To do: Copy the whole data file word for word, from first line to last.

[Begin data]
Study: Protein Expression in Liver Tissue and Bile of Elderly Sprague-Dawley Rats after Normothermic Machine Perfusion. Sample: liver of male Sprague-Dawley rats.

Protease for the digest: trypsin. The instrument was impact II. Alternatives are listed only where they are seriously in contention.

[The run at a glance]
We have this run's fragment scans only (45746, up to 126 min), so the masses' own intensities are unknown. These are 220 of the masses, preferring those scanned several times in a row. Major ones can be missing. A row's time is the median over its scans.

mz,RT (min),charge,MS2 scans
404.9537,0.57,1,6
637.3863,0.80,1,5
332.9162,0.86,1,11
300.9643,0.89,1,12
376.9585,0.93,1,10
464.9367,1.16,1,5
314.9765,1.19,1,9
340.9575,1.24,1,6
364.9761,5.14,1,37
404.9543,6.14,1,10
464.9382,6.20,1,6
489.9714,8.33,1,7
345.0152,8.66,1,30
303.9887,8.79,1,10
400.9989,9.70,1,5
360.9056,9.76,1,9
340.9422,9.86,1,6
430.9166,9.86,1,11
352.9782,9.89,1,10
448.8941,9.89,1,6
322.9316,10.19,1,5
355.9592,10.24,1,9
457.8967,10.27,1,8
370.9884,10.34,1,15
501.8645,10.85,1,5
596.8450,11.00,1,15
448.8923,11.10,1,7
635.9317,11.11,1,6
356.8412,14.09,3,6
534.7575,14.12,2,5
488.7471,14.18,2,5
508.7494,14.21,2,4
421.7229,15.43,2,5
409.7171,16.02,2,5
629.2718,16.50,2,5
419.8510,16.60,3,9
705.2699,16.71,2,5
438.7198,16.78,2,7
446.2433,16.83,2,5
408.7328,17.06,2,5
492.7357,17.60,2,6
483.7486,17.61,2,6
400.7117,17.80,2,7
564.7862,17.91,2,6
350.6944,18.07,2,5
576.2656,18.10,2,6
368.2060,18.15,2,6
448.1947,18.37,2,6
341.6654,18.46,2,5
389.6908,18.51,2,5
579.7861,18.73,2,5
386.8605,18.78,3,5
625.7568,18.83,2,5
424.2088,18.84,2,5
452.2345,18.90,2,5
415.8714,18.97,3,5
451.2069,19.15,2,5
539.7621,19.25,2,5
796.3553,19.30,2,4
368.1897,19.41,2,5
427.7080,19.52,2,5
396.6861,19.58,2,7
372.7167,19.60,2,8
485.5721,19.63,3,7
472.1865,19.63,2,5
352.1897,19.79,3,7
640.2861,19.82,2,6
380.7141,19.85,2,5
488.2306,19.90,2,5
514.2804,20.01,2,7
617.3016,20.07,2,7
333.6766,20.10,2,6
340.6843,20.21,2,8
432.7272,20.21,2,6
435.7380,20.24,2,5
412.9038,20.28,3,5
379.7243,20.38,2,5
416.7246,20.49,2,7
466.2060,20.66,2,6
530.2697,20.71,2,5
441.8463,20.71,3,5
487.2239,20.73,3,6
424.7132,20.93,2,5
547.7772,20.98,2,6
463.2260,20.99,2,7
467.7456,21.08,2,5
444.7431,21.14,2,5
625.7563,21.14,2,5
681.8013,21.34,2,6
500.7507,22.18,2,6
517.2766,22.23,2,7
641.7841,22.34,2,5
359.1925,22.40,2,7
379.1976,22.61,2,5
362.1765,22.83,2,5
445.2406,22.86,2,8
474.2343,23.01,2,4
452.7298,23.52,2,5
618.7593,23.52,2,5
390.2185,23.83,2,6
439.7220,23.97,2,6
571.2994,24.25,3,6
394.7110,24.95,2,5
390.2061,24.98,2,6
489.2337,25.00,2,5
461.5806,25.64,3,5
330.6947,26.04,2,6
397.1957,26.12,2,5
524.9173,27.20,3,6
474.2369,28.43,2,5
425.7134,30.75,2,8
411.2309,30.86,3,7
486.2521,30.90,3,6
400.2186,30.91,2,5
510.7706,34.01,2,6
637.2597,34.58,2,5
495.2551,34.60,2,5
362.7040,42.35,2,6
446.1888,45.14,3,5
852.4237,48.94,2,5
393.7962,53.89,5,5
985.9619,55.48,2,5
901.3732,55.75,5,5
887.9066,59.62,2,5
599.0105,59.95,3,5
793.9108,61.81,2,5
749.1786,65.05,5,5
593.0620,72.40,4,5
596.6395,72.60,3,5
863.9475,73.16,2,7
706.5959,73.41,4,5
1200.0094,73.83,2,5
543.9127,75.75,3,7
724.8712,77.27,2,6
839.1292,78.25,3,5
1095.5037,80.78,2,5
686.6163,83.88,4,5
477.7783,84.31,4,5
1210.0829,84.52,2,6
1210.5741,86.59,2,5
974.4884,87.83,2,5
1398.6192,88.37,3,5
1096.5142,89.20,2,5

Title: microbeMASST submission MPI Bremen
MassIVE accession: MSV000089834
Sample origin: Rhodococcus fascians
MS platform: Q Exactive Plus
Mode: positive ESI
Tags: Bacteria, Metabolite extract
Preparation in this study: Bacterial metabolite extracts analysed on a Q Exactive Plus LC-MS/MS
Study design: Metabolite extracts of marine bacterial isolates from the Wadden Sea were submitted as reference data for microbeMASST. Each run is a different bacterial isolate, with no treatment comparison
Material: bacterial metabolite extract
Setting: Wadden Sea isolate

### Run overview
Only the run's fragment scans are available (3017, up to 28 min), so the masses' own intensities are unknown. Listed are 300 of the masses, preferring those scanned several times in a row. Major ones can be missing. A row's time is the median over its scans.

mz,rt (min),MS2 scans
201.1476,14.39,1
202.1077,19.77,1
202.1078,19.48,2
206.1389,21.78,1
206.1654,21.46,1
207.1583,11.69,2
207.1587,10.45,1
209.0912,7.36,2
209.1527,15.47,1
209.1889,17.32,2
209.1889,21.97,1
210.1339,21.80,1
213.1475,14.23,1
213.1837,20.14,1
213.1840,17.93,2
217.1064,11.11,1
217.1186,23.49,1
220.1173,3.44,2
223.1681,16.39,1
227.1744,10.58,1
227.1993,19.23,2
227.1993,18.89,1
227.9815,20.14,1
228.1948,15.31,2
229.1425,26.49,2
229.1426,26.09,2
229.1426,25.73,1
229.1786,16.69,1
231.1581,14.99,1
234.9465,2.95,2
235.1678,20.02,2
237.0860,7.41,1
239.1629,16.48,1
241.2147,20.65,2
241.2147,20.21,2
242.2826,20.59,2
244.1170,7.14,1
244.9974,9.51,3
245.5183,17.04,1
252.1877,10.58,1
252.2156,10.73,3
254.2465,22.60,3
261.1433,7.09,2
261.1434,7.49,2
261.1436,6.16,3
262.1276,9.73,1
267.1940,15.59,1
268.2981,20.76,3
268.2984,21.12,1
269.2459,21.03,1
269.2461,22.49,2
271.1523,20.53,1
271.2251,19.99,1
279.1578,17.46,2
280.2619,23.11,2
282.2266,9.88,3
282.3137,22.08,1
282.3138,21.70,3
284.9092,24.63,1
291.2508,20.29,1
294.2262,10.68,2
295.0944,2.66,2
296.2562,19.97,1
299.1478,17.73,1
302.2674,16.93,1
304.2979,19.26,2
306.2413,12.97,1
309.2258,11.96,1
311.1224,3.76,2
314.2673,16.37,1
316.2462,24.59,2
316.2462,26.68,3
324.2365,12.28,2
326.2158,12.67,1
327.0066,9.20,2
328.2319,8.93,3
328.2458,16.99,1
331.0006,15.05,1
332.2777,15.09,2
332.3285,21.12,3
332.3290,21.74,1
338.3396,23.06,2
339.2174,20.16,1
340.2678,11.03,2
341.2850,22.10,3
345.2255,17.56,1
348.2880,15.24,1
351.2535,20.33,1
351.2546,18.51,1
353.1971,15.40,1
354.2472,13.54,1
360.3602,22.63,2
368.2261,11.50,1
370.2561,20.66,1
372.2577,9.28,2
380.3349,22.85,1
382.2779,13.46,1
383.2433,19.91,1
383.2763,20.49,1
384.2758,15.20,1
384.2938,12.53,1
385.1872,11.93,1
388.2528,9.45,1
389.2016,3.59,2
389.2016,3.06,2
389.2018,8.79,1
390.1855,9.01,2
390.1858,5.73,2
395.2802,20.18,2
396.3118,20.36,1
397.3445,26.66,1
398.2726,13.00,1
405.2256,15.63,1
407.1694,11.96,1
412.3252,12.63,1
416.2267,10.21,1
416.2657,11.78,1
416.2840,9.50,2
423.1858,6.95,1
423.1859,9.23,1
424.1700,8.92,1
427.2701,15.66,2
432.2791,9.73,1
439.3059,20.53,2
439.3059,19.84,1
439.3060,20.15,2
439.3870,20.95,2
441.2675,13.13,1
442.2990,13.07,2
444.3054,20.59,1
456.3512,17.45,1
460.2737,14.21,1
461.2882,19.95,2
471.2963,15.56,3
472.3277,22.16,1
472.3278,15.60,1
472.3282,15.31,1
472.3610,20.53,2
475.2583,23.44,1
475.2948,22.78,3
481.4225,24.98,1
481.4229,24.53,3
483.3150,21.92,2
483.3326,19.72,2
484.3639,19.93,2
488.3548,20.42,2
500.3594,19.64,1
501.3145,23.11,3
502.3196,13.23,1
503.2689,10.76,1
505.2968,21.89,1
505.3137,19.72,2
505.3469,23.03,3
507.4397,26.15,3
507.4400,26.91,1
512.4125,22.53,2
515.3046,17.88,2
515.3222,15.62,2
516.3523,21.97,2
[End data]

Study: Protein Expression in Liver Tissue and Bile of Elderly Sprague-Dawley Rats after Normothermic Machine Perfusion. Sample: liver of male Sprague-Dawley rats.

Protease for the digest: trypsin. The instrument was impact II. Alternatives are listed only where they are seriously in contention.

[The run at a glance]
We have this run's fragment scans only (45746, up to 126 min), so the masses' own intensities are unknown. These are 220 of the masses, preferring those scanned several times in a row. Major ones can be missing. A row's time is the median over its scans.

mz,RT (min),charge,MS2 scans
404.9537,0.57,1,6
637.3863,0.80,1,5
332.9162,0.86,1,11
300.9643,0.89,1,12
376.9585,0.93,1,10
464.9367,1.16,1,5
314.9765,1.19,1,9
340.9575,1.24,1,6
364.9761,5.14,1,37
404.9543,6.14,1,10
464.9382,6.20,1,6
489.9714,8.33,1,7
345.0152,8.66,1,30
303.9887,8.79,1,10
400.9989,9.70,1,5
360.9056,9.76,1,9
340.9422,9.86,1,6
430.9166,9.86,1,11
352.9782,9.89,1,10
448.8941,9.89,1,6
322.9316,10.19,1,5
355.9592,10.24,1,9
457.8967,10.27,1,8
370.9884,10.34,1,15
501.8645,10.85,1,5
596.8450,11.00,1,15
448.8923,11.10,1,7
635.9317,11.11,1,6
356.8412,14.09,3,6
534.7575,14.12,2,5
488.7471,14.18,2,5
508.7494,14.21,2,4
421.7229,15.43,2,5
409.7171,16.02,2,5
629.2718,16.50,2,5
419.8510,16.60,3,9
705.2699,16.71,2,5
438.7198,16.78,2,7
446.2433,16.83,2,5
408.7328,17.06,2,5
492.7357,17.60,2,6
483.7486,17.61,2,6
400.7117,17.80,2,7
564.7862,17.91,2,6
350.6944,18.07,2,5
576.2656,18.10,2,6
368.2060,18.15,2,6
448.1947,18.37,2,6
341.6654,18.46,2,5
389.6908,18.51,2,5
579.7861,18.73,2,5
386.8605,18.78,3,5
625.7568,18.83,2,5
424.2088,18.84,2,5
452.2345,18.90,2,5
415.8714,18.97,3,5
451.2069,19.15,2,5
539.7621,19.25,2,5
796.3553,19.30,2,4
368.1897,19.41,2,5
427.7080,19.52,2,5
396.6861,19.58,2,7
372.7167,19.60,2,8
485.5721,19.63,3,7
472.1865,19.63,2,5
352.1897,19.79,3,7
640.2861,19.82,2,6
380.7141,19.85,2,5
488.2306,19.90,2,5
514.2804,20.01,2,7
617.3016,20.07,2,7
333.6766,20.10,2,6
340.6843,20.21,2,8
432.7272,20.21,2,6
435.7380,20.24,2,5
412.9038,20.28,3,5
379.7243,20.38,2,5
416.7246,20.49,2,7
466.2060,20.66,2,6
530.2697,20.71,2,5
441.8463,20.71,3,5
487.2239,20.73,3,6
424.7132,20.93,2,5
547.7772,20.98,2,6
463.2260,20.99,2,7
467.7456,21.08,2,5
444.7431,21.14,2,5
625.7563,21.14,2,5
681.8013,21.34,2,6
500.7507,22.18,2,6
517.2766,22.23,2,7
641.7841,22.34,2,5
359.1925,22.40,2,7
379.1976,22.61,2,5
362.1765,22.83,2,5
445.2406,22.86,2,8
474.2343,23.01,2,4
452.7298,23.52,2,5
618.7593,23.52,2,5
390.2185,23.83,2,6
439.7220,23.97,2,6
571.2994,24.25,3,6
394.7110,24.95,2,5
390.2061,24.98,2,6
489.2337,25.00,2,5
461.5806,25.64,3,5
330.6947,26.04,2,6
397.1957,26.12,2,5
524.9173,27.20,3,6
474.2369,28.43,2,5
425.7134,30.75,2,8
411.2309,30.86,3,7
486.2521,30.90,3,6
400.2186,30.91,2,5
510.7706,34.01,2,6
637.2597,34.58,2,5
495.2551,34.60,2,5
362.7040,42.35,2,6
446.1888,45.14,3,5
852.4237,48.94,2,5
393.7962,53.89,5,5
985.9619,55.48,2,5
901.3732,55.75,5,5
887.9066,59.62,2,5
599.0105,59.95,3,5
793.9108,61.81,2,5
749.1786,65.05,5,5
593.0620,72.40,4,5
596.6395,72.60,3,5
863.9475,73.16,2,7
706.5959,73.41,4,5
1200.0094,73.83,2,5
543.9127,75.75,3,7
724.8712,77.27,2,6
839.1292,78.25,3,5
1095.5037,80.78,2,5
686.6163,83.88,4,5
477.7783,84.31,4,5
1210.0829,84.52,2,6
1210.5741,86.59,2,5
974.4884,87.83,2,5
1398.6192,88.37,3,5
1096.5142,89.20,2,5

Title: microbeMASST submission MPI Bremen
MassIVE accession: MSV000089834
Sample origin: Rhodococcus fascians
MS platform: Q Exactive Plus
Mode: positive ESI
Tags: Bacteria, Metabolite extract
Preparation in this study: Bacterial metabolite extracts analysed on a Q Exactive Plus LC-MS/MS
Study design: Metabolite extracts of marine bacterial isolates from the Wadden Sea were submitted as reference data for microbeMASST. Each run is a different bacterial isolate, with no treatment comparison
Material: bacterial metabolite extract
Setting: Wadden Sea isolate

### Run overview
Only the run's fragment scans are available (3017, up to 28 min), so the masses' own intensities are unknown. Listed are 300 of the masses, preferring those scanned several times in a row. Major ones can be missing. A row's time is the median over its scans.

mz,rt (min),MS2 scans
201.1476,14.39,1
202.1077,19.77,1
202.1078,19.48,2
206.1389,21.78,1
206.1654,21.46,1
207.1583,11.69,2
207.1587,10.45,1
209.0912,7.36,2
209.1527,15.47,1
209.1889,17.32,2
209.1889,21.97,1
210.1339,21.80,1
213.1475,14.23,1
213.1837,20.14,1
213.1840,17.93,2
217.1064,11.11,1
217.1186,23.49,1
220.1173,3.44,2
223.1681,16.39,1
227.1744,10.58,1
227.1993,19.23,2
227.1993,18.89,1
227.9815,20.14,1
228.1948,15.31,2
229.1425,26.49,2
229.1426,26.09,2
229.1426,25.73,1
229.1786,16.69,1
231.1581,14.99,1
234.9465,2.95,2
235.1678,20.02,2
237.0860,7.41,1
239.1629,16.48,1
241.2147,20.65,2
241.2147,20.21,2
242.2826,20.59,2
244.1170,7.14,1
244.9974,9.51,3
245.5183,17.04,1
252.1877,10.58,1
252.2156,10.73,3
254.2465,22.60,3
261.1433,7.09,2
261.1434,7.49,2
261.1436,6.16,3
262.1276,9.73,1
267.1940,15.59,1
268.2981,20.76,3
268.2984,21.12,1
269.2459,21.03,1
269.2461,22.49,2
271.1523,20.53,1
271.2251,19.99,1
279.1578,17.46,2
280.2619,23.11,2
282.2266,9.88,3
282.3137,22.08,1
282.3138,21.70,3
284.9092,24.63,1
291.2508,20.29,1
294.2262,10.68,2
295.0944,2.66,2
296.2562,19.97,1
299.1478,17.73,1
302.2674,16.93,1
304.2979,19.26,2
306.2413,12.97,1
309.2258,11.96,1
311.1224,3.76,2
314.2673,16.37,1
316.2462,24.59,2
316.2462,26.68,3
324.2365,12.28,2
326.2158,12.67,1
327.0066,9.20,2
328.2319,8.93,3
328.2458,16.99,1
331.0006,15.05,1
332.2777,15.09,2
332.3285,21.12,3
332.3290,21.74,1
338.3396,23.06,2
339.2174,20.16,1
340.2678,11.03,2
341.2850,22.10,3
345.2255,17.56,1
348.2880,15.24,1
351.2535,20.33,1
351.2546,18.51,1
353.1971,15.40,1
354.2472,13.54,1
360.3602,22.63,2
368.2261,11.50,1
370.2561,20.66,1
372.2577,9.28,2
380.3349,22.85,1
382.2779,13.46,1
383.2433,19.91,1
383.2763,20.49,1
384.2758,15.20,1
384.2938,12.53,1
385.1872,11.93,1
388.2528,9.45,1
389.2016,3.59,2
389.2016,3.06,2
389.2018,8.79,1
390.1855,9.01,2
390.1858,5.73,2
395.2802,20.18,2
396.3118,20.36,1
397.3445,26.66,1
398.2726,13.00,1
405.2256,15.63,1
407.1694,11.96,1
412.3252,12.63,1
416.2267,10.21,1
416.2657,11.78,1
416.2840,9.50,2
423.1858,6.95,1
423.1859,9.23,1
424.1700,8.92,1
427.2701,15.66,2
432.2791,9.73,1
439.3059,20.53,2
439.3059,19.84,1
439.3060,20.15,2
439.3870,20.95,2
441.2675,13.13,1
442.2990,13.07,2
444.3054,20.59,1
456.3512,17.45,1
460.2737,14.21,1
461.2882,19.95,2
471.2963,15.56,3
472.3277,22.16,1
472.3278,15.60,1
472.3282,15.31,1
472.3610,20.53,2
475.2583,23.44,1
475.2948,22.78,3
481.4225,24.98,1
481.4229,24.53,3
483.3150,21.92,2
483.3326,19.72,2
484.3639,19.93,2
488.3548,20.42,2
500.3594,19.64,1
501.3145,23.11,3
502.3196,13.23,1
503.2689,10.76,1
505.2968,21.89,1
505.3137,19.72,2
505.3469,23.03,3
507.4397,26.15,3
507.4400,26.91,1
512.4125,22.53,2
515.3046,17.88,2
515.3222,15.62,2
516.3523,21.97,2